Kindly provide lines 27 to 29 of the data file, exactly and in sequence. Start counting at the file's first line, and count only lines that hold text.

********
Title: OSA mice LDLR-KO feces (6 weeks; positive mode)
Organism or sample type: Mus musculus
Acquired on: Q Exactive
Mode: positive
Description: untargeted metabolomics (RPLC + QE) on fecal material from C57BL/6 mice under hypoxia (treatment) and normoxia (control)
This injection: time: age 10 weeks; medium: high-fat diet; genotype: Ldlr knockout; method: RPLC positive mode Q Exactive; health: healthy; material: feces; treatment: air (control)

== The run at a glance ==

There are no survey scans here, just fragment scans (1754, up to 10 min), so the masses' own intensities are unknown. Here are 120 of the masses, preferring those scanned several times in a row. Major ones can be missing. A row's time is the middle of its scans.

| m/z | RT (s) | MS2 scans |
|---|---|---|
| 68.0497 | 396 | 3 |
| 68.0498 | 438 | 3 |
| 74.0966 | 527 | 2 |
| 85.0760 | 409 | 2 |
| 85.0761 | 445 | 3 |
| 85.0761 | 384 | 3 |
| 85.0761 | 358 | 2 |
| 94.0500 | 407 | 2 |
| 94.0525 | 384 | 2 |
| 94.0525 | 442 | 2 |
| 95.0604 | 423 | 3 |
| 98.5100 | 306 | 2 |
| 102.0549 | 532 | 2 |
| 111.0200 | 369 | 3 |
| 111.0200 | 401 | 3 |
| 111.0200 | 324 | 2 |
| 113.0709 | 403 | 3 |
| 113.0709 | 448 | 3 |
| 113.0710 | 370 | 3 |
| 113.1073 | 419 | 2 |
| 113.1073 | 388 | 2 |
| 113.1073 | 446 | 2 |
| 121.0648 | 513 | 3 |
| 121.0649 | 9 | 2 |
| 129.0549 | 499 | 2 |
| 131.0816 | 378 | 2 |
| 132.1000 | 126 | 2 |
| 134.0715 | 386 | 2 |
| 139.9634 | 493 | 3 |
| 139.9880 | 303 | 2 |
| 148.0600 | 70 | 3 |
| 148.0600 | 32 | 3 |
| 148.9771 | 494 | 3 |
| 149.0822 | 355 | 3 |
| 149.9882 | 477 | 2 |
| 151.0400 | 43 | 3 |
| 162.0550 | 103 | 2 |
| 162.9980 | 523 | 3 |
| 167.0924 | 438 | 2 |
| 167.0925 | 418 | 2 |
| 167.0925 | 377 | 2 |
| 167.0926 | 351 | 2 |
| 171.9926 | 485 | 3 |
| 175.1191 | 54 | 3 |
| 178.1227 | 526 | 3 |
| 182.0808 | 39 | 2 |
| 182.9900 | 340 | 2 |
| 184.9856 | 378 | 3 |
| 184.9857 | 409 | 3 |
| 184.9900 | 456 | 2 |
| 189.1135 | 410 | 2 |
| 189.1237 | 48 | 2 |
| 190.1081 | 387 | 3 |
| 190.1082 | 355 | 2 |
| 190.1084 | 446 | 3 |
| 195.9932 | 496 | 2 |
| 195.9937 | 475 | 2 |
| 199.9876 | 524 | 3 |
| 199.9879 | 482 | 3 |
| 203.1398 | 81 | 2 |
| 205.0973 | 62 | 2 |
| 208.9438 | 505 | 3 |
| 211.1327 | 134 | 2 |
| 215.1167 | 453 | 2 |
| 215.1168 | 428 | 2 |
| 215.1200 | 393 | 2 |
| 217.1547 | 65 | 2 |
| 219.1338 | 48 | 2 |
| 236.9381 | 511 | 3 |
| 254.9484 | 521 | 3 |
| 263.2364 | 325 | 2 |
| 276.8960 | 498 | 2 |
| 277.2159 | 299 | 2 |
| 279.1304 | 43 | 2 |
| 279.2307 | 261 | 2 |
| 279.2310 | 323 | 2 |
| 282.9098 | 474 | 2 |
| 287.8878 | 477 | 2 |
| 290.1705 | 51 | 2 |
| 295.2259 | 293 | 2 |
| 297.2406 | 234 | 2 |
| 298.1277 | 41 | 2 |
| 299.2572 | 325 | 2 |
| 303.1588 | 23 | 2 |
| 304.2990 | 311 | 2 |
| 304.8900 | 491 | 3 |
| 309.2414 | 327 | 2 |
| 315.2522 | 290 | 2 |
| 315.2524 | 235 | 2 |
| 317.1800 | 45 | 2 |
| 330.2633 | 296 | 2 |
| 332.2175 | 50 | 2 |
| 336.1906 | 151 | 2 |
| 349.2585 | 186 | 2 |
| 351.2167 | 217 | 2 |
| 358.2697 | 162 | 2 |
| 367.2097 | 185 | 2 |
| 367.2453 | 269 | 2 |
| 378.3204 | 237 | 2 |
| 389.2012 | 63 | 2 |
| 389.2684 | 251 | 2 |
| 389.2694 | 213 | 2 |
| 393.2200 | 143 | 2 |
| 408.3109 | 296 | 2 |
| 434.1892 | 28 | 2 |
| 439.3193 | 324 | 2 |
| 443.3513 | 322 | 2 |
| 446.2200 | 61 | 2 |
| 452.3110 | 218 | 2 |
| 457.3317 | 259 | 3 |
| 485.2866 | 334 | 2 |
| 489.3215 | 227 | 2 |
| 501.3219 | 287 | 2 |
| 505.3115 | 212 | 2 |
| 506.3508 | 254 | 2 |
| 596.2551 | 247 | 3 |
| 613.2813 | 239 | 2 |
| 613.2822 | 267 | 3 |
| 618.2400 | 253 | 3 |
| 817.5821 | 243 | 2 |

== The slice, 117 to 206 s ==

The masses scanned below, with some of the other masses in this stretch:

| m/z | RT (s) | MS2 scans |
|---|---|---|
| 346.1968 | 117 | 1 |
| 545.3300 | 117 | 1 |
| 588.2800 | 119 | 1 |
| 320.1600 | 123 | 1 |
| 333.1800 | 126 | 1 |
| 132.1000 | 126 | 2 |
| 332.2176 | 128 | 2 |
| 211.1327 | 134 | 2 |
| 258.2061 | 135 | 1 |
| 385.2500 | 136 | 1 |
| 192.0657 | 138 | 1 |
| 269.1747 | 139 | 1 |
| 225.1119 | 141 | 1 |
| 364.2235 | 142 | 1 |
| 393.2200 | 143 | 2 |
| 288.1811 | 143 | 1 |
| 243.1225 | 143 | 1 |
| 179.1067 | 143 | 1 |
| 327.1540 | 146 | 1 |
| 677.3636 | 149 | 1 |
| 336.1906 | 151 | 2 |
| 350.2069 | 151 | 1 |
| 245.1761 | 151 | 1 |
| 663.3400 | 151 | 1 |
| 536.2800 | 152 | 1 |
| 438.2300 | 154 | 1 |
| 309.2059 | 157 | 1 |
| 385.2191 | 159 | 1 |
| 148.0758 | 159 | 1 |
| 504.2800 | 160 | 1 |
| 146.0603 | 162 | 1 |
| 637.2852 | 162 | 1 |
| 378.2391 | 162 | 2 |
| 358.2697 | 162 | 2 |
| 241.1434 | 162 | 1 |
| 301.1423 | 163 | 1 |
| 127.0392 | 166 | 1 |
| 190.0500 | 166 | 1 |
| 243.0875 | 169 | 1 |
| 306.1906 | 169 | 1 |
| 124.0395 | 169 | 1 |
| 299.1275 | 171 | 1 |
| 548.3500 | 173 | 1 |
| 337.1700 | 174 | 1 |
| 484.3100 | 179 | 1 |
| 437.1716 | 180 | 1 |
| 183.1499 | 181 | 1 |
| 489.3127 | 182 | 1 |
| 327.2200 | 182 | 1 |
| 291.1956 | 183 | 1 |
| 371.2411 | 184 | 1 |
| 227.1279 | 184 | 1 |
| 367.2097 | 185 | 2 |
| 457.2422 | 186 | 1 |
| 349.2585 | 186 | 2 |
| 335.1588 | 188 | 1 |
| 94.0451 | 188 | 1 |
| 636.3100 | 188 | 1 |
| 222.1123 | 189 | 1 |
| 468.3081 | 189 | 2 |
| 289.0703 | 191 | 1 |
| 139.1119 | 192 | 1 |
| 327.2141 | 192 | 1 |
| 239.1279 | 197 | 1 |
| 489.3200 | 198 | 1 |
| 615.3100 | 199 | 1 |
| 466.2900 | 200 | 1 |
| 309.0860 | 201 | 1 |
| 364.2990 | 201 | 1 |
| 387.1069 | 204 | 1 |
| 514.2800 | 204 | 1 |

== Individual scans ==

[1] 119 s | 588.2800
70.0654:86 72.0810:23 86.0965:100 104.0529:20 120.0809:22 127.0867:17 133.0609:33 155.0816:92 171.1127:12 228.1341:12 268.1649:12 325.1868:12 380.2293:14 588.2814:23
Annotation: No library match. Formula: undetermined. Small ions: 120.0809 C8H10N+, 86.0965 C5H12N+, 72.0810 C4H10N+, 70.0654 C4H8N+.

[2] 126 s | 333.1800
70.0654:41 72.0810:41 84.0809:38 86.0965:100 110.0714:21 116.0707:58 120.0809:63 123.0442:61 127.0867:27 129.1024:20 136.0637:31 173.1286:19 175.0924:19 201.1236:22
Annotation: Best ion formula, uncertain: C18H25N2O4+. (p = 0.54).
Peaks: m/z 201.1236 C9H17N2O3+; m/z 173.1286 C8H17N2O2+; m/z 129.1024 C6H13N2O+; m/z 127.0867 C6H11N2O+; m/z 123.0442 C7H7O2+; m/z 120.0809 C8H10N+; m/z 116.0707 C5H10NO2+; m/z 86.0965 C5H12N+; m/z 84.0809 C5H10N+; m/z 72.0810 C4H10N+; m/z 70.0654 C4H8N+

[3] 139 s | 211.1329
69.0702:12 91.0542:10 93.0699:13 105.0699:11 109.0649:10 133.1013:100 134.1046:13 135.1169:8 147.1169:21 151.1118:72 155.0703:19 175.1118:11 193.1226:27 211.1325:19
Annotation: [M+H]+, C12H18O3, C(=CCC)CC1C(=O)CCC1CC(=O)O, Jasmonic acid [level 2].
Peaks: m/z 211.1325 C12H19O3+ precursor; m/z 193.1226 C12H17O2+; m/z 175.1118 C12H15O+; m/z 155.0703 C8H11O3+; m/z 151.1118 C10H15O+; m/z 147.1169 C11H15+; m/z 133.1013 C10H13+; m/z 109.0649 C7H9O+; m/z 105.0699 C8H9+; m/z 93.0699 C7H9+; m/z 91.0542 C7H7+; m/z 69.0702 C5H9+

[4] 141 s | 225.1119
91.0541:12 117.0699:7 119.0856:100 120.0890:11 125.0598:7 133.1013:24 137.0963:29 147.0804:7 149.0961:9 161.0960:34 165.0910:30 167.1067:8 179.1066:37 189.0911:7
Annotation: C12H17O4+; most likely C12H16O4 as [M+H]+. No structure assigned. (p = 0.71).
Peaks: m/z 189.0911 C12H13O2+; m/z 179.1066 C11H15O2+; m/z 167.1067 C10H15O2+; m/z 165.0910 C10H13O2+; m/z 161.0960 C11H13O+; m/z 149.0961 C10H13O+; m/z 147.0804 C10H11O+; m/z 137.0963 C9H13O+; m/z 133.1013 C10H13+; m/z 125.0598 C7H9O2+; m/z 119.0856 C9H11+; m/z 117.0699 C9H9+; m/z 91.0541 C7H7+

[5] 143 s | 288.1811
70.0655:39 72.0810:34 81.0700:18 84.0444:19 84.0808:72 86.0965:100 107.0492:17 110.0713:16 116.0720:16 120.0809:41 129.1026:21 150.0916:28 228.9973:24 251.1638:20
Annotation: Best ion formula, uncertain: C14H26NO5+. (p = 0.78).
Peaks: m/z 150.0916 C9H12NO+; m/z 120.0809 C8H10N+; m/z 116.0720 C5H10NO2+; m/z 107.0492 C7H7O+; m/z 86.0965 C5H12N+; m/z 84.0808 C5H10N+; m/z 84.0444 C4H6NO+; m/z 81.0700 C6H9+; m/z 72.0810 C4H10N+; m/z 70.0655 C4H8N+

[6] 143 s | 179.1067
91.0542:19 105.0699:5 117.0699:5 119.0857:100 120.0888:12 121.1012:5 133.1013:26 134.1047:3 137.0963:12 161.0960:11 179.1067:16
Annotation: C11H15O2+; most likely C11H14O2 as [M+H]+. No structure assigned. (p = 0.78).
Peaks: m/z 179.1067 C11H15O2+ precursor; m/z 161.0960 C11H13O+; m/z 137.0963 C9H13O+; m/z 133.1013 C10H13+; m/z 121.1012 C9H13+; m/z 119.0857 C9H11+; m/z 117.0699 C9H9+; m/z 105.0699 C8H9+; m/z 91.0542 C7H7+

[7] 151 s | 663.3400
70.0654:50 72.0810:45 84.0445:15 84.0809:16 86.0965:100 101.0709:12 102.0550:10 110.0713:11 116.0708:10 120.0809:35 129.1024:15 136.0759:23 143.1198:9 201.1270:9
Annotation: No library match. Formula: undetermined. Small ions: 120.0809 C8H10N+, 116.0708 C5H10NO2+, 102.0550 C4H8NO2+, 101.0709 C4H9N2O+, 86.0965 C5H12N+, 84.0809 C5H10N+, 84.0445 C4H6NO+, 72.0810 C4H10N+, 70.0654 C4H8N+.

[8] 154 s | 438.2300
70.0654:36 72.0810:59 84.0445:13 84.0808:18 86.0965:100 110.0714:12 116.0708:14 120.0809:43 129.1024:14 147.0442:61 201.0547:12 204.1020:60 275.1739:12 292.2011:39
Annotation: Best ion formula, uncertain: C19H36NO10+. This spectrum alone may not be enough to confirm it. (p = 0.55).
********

| 113.0709 | 403 | 3 |
| 113.0709 | 448 | 3 |
| 113.0710 | 370 | 3 |